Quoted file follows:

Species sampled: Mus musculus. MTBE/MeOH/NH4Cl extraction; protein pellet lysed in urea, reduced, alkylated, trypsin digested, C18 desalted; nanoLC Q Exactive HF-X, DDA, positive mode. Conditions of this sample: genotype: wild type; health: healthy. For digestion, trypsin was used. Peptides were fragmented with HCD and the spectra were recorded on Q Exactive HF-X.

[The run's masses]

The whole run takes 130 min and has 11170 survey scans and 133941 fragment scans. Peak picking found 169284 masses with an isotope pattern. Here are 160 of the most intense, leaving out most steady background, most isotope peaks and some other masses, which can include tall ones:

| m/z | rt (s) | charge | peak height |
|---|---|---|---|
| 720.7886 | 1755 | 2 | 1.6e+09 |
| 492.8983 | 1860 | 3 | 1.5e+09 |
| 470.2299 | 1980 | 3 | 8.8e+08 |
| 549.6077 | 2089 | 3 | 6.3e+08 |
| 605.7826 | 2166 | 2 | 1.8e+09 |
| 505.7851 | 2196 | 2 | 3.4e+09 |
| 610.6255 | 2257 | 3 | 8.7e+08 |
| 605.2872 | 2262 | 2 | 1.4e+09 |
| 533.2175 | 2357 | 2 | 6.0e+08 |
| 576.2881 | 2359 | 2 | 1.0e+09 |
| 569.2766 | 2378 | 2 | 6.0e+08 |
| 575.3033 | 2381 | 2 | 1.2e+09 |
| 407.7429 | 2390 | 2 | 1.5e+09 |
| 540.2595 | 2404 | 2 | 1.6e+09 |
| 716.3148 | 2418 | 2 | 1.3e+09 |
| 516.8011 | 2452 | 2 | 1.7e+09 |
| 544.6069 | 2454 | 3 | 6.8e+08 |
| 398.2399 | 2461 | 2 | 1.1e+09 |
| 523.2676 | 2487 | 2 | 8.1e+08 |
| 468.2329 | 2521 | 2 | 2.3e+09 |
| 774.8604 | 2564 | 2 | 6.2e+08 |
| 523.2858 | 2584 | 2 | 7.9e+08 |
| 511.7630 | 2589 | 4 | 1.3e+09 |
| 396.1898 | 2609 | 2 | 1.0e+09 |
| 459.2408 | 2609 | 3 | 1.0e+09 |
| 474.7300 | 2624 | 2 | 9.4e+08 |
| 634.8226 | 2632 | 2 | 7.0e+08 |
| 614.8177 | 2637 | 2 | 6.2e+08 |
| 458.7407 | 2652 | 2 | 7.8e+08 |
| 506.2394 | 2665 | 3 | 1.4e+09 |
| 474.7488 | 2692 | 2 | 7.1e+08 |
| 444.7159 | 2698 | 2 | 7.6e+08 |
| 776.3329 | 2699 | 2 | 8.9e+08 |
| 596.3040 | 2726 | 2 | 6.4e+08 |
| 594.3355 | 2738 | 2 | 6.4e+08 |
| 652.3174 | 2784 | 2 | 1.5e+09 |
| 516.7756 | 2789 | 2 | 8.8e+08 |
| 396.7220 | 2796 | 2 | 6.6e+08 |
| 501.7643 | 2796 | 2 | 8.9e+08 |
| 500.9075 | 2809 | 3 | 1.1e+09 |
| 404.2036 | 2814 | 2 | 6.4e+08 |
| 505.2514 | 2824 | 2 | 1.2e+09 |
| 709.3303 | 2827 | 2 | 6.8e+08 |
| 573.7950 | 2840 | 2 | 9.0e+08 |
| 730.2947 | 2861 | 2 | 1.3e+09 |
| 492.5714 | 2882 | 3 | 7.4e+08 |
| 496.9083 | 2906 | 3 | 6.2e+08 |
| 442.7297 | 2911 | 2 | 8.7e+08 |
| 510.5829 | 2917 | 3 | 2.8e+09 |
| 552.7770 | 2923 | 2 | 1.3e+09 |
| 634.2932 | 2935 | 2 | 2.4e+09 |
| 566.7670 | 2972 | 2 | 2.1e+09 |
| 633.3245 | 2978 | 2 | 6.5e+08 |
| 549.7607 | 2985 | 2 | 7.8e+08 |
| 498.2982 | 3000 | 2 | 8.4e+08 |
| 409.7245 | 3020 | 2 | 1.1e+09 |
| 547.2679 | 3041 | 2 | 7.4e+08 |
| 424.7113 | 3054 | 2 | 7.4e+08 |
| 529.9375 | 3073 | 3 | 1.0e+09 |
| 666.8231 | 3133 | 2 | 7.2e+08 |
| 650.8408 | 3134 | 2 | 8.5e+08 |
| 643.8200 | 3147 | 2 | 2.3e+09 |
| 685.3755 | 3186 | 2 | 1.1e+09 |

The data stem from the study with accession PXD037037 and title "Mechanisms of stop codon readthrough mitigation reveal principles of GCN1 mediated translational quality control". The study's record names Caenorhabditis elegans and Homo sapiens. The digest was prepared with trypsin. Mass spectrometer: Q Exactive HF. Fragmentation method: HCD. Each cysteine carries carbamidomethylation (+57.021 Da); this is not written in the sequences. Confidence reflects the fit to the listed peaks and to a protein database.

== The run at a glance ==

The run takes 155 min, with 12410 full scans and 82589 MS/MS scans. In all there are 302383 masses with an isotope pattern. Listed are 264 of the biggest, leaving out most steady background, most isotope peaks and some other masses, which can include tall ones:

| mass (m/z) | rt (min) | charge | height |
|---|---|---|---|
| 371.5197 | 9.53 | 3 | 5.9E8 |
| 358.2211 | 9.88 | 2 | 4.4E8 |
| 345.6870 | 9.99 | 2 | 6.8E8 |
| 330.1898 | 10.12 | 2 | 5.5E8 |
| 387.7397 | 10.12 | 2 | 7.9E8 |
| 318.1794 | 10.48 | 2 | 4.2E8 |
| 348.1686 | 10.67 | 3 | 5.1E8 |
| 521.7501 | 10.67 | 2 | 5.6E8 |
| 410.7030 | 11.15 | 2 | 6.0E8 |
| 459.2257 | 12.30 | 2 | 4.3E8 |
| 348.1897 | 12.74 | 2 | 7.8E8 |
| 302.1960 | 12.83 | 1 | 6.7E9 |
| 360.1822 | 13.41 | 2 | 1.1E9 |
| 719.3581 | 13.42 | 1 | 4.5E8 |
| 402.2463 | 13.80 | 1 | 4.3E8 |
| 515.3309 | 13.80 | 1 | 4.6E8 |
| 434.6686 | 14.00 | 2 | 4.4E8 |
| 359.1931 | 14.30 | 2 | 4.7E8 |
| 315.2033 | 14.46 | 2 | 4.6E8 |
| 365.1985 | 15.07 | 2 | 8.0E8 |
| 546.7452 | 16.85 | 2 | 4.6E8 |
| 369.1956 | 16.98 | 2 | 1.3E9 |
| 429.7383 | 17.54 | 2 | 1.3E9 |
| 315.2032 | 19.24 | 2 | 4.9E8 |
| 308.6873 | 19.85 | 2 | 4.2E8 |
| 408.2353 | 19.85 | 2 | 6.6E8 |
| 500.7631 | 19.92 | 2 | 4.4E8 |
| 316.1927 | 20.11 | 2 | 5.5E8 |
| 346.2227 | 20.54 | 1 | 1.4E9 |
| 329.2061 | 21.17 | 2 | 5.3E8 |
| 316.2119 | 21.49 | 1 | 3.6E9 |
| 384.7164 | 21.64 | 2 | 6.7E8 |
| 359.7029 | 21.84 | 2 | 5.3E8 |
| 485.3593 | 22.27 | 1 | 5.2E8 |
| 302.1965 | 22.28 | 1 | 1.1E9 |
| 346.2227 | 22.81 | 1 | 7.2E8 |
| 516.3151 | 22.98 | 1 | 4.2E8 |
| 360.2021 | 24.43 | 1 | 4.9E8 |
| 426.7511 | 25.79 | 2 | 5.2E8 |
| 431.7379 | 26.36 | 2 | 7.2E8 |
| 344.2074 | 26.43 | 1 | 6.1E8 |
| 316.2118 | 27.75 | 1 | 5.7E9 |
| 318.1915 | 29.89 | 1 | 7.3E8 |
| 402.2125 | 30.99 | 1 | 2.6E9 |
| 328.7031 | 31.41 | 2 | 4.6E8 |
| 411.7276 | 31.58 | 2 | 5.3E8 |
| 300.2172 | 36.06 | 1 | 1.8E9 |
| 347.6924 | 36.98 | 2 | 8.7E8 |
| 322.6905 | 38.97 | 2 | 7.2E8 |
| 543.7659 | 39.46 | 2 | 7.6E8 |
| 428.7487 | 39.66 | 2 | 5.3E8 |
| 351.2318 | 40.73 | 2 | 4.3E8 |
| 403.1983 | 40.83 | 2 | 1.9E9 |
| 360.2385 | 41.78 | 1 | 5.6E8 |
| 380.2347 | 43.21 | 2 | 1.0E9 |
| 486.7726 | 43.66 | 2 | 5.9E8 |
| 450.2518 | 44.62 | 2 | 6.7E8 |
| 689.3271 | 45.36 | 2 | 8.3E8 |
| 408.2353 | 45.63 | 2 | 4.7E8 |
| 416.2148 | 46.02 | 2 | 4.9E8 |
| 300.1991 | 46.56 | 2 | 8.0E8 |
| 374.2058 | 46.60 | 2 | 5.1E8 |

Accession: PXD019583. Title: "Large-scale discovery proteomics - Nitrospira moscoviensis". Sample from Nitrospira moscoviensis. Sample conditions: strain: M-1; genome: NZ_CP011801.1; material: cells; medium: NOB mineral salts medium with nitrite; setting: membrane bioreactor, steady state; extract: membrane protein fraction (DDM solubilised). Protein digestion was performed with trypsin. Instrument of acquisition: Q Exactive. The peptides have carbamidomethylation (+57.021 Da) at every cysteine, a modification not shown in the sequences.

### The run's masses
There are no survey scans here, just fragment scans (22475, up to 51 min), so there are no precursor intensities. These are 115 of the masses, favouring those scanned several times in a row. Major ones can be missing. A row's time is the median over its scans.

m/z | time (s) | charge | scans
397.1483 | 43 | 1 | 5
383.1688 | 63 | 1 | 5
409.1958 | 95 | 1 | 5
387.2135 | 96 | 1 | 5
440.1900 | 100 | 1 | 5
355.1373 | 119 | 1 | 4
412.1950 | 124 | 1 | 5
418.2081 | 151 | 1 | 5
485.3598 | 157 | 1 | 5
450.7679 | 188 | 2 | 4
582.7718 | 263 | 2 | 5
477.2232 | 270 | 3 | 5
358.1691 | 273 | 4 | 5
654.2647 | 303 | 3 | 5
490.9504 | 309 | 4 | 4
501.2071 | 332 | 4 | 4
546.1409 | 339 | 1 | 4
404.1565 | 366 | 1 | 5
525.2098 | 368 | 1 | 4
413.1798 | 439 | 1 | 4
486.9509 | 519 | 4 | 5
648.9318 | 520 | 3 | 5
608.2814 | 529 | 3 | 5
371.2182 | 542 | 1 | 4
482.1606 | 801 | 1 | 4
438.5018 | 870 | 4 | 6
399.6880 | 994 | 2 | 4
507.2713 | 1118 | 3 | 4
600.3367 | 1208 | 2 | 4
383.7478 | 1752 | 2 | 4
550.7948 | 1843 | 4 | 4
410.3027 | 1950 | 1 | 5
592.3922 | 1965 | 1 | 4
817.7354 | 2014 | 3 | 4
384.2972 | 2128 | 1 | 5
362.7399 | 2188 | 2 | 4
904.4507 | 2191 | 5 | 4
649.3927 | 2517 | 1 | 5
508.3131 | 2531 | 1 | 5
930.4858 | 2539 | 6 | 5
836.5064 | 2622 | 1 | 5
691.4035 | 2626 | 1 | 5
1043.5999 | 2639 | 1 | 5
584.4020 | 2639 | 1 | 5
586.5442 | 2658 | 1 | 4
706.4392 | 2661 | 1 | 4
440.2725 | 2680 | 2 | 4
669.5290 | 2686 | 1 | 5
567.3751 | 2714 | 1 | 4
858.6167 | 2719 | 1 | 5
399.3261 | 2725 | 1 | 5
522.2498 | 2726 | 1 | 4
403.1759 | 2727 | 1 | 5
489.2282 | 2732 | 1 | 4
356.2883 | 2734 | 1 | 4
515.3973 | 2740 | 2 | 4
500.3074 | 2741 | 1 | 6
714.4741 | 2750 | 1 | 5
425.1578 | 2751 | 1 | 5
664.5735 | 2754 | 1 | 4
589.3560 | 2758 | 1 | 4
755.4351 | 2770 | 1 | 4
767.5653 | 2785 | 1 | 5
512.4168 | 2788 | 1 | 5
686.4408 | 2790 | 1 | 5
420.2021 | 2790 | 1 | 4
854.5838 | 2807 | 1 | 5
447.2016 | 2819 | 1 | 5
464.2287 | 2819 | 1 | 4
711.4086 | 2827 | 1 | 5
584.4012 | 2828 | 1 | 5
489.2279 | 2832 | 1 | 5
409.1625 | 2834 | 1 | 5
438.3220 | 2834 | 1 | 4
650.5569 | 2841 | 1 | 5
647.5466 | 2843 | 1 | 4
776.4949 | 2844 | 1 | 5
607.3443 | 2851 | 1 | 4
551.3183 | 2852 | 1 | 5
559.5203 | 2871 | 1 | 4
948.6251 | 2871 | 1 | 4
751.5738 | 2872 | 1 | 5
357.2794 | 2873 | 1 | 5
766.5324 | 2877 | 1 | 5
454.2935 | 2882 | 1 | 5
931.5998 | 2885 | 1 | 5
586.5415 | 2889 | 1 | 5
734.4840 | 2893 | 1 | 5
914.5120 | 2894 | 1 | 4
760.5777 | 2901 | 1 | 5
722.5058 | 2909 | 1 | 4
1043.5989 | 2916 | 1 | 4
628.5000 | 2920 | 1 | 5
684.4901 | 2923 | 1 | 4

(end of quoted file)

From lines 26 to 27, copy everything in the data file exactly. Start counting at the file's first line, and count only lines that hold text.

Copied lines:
| 774.8604 | 2564 | 2 | 6.2e+08 |
| 523.2858 | 2584 | 2 | 7.9e+08 |